The Cooperative Way Works

Every October, we celebrate Cooperative Month, and I know I’m late to the party. Snow is on the ground and it’s almost November. But I guess I want to say that a lot of us celebrate cooperatives every day—or should.

I’m not going to pretend to be impartial here, because for the past 14-plus years, ag cooperatives have enabled me to bring home a paycheck. And I don’t even work for a cooperative—I work for a marketing communication company with many outstanding cooperative clients. That’s a good illustration of just how far the positive ripples generated by the cooperative system extend across the American economic pond.

It’s no secret our economy is struggling, and agriculture continues to be a bright spot in that fight. Cooperatives are essential players in the transfer of ag industry good fortune into small-town success. A recent USDA report notes that farmer, rancher, and fishery cooperatives posted record sales and income in 2011, surpassing the previous record sales year of 2008 by $10 billion. The 2,285 surveyed cooperatives had sales of $213 billion.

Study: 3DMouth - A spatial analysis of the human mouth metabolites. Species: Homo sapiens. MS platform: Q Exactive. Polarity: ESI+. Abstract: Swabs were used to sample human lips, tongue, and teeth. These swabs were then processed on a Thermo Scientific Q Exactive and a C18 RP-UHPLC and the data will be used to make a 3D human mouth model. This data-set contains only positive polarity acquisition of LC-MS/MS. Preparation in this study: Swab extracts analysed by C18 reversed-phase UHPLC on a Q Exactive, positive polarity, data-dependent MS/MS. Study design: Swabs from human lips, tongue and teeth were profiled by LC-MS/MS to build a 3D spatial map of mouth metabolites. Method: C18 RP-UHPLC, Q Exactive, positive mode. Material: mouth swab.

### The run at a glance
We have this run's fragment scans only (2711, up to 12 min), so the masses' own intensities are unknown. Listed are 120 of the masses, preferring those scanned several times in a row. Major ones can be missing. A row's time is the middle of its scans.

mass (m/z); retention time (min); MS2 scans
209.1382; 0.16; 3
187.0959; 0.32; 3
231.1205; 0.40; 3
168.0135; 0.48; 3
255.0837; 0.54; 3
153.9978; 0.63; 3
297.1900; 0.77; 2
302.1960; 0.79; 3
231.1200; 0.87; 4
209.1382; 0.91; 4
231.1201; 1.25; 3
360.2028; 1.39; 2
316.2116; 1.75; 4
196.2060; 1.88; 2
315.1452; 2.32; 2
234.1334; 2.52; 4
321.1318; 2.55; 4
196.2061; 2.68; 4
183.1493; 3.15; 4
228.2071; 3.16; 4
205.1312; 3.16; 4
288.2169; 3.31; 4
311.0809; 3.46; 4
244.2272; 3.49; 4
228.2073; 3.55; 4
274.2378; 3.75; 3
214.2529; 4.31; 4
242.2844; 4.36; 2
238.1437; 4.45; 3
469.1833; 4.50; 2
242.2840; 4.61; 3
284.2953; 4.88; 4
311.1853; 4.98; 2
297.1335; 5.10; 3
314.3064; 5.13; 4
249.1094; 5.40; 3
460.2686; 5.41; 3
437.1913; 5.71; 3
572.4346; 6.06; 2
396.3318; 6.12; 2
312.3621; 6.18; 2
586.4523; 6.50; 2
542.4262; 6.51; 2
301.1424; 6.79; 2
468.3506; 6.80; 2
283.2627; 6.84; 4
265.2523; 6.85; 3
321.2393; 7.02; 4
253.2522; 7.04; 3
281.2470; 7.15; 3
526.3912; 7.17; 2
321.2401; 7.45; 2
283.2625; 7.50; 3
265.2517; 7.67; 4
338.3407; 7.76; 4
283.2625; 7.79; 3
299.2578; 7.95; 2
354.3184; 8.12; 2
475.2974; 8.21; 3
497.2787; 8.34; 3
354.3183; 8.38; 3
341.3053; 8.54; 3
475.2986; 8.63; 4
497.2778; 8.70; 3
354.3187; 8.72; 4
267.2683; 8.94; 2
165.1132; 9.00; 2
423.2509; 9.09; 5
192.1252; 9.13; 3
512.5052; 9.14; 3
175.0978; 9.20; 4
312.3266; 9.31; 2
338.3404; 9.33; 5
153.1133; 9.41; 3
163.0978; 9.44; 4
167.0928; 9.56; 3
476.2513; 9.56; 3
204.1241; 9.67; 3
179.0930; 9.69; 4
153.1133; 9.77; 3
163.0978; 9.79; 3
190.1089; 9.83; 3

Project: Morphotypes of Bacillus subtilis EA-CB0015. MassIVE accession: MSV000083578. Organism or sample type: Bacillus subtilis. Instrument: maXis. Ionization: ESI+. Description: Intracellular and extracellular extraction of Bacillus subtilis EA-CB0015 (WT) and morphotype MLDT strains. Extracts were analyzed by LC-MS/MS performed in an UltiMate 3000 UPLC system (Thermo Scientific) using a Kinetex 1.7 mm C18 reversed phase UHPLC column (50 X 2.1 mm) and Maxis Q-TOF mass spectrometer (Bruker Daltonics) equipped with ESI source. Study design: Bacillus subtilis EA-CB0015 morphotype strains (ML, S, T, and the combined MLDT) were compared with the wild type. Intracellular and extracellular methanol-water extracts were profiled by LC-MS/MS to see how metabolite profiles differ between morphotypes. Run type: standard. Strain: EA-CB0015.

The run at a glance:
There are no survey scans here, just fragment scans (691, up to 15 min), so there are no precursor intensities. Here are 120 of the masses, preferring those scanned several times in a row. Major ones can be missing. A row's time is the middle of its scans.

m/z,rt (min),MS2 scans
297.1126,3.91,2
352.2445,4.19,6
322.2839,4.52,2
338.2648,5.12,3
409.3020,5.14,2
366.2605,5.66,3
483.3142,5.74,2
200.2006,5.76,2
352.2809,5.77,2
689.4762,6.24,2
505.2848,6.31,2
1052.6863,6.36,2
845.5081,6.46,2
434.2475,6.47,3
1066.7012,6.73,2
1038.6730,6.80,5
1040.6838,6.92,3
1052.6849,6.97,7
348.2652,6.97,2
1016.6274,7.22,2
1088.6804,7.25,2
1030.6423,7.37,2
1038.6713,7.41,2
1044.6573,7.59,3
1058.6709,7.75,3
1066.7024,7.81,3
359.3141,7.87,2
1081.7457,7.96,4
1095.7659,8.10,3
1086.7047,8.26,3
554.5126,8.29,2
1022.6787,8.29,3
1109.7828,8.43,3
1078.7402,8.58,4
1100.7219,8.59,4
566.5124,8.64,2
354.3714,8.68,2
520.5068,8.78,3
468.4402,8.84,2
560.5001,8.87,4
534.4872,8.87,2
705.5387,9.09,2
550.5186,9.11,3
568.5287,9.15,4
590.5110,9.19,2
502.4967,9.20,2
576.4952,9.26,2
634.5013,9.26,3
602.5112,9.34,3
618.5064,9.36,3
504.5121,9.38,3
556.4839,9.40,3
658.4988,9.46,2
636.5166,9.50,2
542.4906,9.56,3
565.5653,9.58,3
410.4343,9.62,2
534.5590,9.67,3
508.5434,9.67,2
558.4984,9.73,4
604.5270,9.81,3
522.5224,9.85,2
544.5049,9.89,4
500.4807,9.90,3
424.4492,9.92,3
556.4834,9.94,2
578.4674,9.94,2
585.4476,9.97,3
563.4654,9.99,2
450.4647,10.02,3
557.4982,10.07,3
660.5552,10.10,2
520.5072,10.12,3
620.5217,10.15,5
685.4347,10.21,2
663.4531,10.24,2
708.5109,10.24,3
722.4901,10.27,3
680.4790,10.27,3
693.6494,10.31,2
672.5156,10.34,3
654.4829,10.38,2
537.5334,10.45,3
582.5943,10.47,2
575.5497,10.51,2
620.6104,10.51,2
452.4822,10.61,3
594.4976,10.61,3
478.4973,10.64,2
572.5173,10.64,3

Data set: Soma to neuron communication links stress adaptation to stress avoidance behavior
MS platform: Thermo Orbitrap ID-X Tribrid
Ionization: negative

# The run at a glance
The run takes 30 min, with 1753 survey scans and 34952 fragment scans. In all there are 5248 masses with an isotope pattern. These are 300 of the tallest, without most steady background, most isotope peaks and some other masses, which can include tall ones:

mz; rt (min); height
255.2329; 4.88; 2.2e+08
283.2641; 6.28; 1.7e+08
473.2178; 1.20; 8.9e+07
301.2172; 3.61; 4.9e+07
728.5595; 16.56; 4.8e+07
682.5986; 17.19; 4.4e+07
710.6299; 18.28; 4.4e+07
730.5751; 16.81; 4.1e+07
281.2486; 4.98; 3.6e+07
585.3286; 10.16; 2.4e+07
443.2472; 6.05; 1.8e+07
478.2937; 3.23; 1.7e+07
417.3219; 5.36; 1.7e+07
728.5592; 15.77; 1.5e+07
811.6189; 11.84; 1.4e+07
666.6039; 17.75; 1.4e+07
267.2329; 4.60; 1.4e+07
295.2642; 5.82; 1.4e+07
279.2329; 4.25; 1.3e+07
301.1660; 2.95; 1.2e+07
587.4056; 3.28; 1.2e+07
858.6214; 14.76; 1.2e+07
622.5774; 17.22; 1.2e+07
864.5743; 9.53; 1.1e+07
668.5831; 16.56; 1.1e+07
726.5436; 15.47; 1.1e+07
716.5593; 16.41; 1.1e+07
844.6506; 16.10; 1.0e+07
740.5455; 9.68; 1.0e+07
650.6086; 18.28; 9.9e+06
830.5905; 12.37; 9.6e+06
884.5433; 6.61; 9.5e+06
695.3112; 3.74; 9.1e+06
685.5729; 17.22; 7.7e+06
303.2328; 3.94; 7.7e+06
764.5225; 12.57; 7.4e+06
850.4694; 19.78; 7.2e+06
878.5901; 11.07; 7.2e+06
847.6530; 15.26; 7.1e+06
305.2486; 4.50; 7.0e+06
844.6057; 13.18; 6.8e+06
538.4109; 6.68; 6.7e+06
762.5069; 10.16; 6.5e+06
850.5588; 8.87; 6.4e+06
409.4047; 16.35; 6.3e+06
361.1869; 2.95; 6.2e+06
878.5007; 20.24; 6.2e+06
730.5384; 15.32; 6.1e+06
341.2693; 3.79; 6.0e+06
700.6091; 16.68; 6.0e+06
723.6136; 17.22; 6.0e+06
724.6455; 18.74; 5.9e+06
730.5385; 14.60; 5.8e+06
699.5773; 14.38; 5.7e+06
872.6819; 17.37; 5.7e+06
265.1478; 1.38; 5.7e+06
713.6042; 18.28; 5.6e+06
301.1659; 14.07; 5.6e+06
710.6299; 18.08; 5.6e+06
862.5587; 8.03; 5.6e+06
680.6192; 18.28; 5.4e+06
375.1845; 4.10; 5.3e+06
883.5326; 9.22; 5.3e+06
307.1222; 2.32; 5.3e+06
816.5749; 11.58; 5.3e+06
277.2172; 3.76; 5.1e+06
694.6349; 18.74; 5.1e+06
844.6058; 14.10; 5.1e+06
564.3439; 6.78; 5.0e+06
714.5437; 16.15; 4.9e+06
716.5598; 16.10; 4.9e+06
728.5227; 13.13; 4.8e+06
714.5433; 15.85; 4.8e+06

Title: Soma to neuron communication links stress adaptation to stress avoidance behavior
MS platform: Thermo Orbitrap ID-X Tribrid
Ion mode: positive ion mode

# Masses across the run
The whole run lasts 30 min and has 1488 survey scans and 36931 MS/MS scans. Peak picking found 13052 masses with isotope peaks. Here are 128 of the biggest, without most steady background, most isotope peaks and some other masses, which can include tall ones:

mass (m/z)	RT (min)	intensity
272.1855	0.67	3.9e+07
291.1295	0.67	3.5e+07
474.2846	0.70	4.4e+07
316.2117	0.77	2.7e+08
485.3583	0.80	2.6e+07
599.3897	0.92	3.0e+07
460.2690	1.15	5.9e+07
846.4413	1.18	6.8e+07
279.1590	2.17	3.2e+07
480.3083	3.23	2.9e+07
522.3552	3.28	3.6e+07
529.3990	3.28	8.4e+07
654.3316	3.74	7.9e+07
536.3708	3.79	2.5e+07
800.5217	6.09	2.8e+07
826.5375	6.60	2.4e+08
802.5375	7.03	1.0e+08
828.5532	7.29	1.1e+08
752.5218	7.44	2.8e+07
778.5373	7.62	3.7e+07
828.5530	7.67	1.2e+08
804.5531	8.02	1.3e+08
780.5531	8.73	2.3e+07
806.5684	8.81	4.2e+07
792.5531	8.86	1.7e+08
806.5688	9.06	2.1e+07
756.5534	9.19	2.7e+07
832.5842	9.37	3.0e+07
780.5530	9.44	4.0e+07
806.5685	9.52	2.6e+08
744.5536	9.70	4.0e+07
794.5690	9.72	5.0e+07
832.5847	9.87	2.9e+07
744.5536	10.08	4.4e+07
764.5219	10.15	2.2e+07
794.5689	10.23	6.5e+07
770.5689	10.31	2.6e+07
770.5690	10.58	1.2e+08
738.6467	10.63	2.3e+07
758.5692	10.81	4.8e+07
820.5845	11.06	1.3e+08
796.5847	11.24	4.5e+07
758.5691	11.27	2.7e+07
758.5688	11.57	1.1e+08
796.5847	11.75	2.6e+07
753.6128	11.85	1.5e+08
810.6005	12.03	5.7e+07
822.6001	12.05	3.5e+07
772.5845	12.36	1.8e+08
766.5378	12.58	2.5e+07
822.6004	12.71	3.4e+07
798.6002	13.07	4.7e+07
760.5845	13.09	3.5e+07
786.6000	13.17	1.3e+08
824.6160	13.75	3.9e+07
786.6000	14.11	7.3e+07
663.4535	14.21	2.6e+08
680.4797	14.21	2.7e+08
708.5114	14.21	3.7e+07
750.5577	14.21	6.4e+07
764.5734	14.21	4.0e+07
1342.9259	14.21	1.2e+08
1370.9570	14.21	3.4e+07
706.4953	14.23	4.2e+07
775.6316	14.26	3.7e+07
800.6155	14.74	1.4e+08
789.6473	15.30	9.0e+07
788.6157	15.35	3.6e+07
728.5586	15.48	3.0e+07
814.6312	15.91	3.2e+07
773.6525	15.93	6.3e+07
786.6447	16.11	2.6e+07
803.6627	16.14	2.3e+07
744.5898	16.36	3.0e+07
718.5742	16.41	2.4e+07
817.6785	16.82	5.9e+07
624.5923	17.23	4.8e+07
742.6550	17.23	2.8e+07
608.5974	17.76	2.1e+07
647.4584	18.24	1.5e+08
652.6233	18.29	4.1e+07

That’s great for the cooperatives, but even better for the communities they serve, because the cooperative system returns a large measure of their profits back to their owners. Those owners live in rural communities, and patronize the cafes, stores, and other small businesses. Add to that impact the fact that in many small towns, the coop is one of the primary employers, a lead contributor to community organizations, and often one of the primary sources of volunteers.

At a time when corporations continue to make headlines for the wrong reasons, the cooperative way of doing business looks more attractive than ever. This unique business model puts ownership in the hands of the customers and enables them to contribute to, and share in, the success of the organization.

That truly is something to celebrate.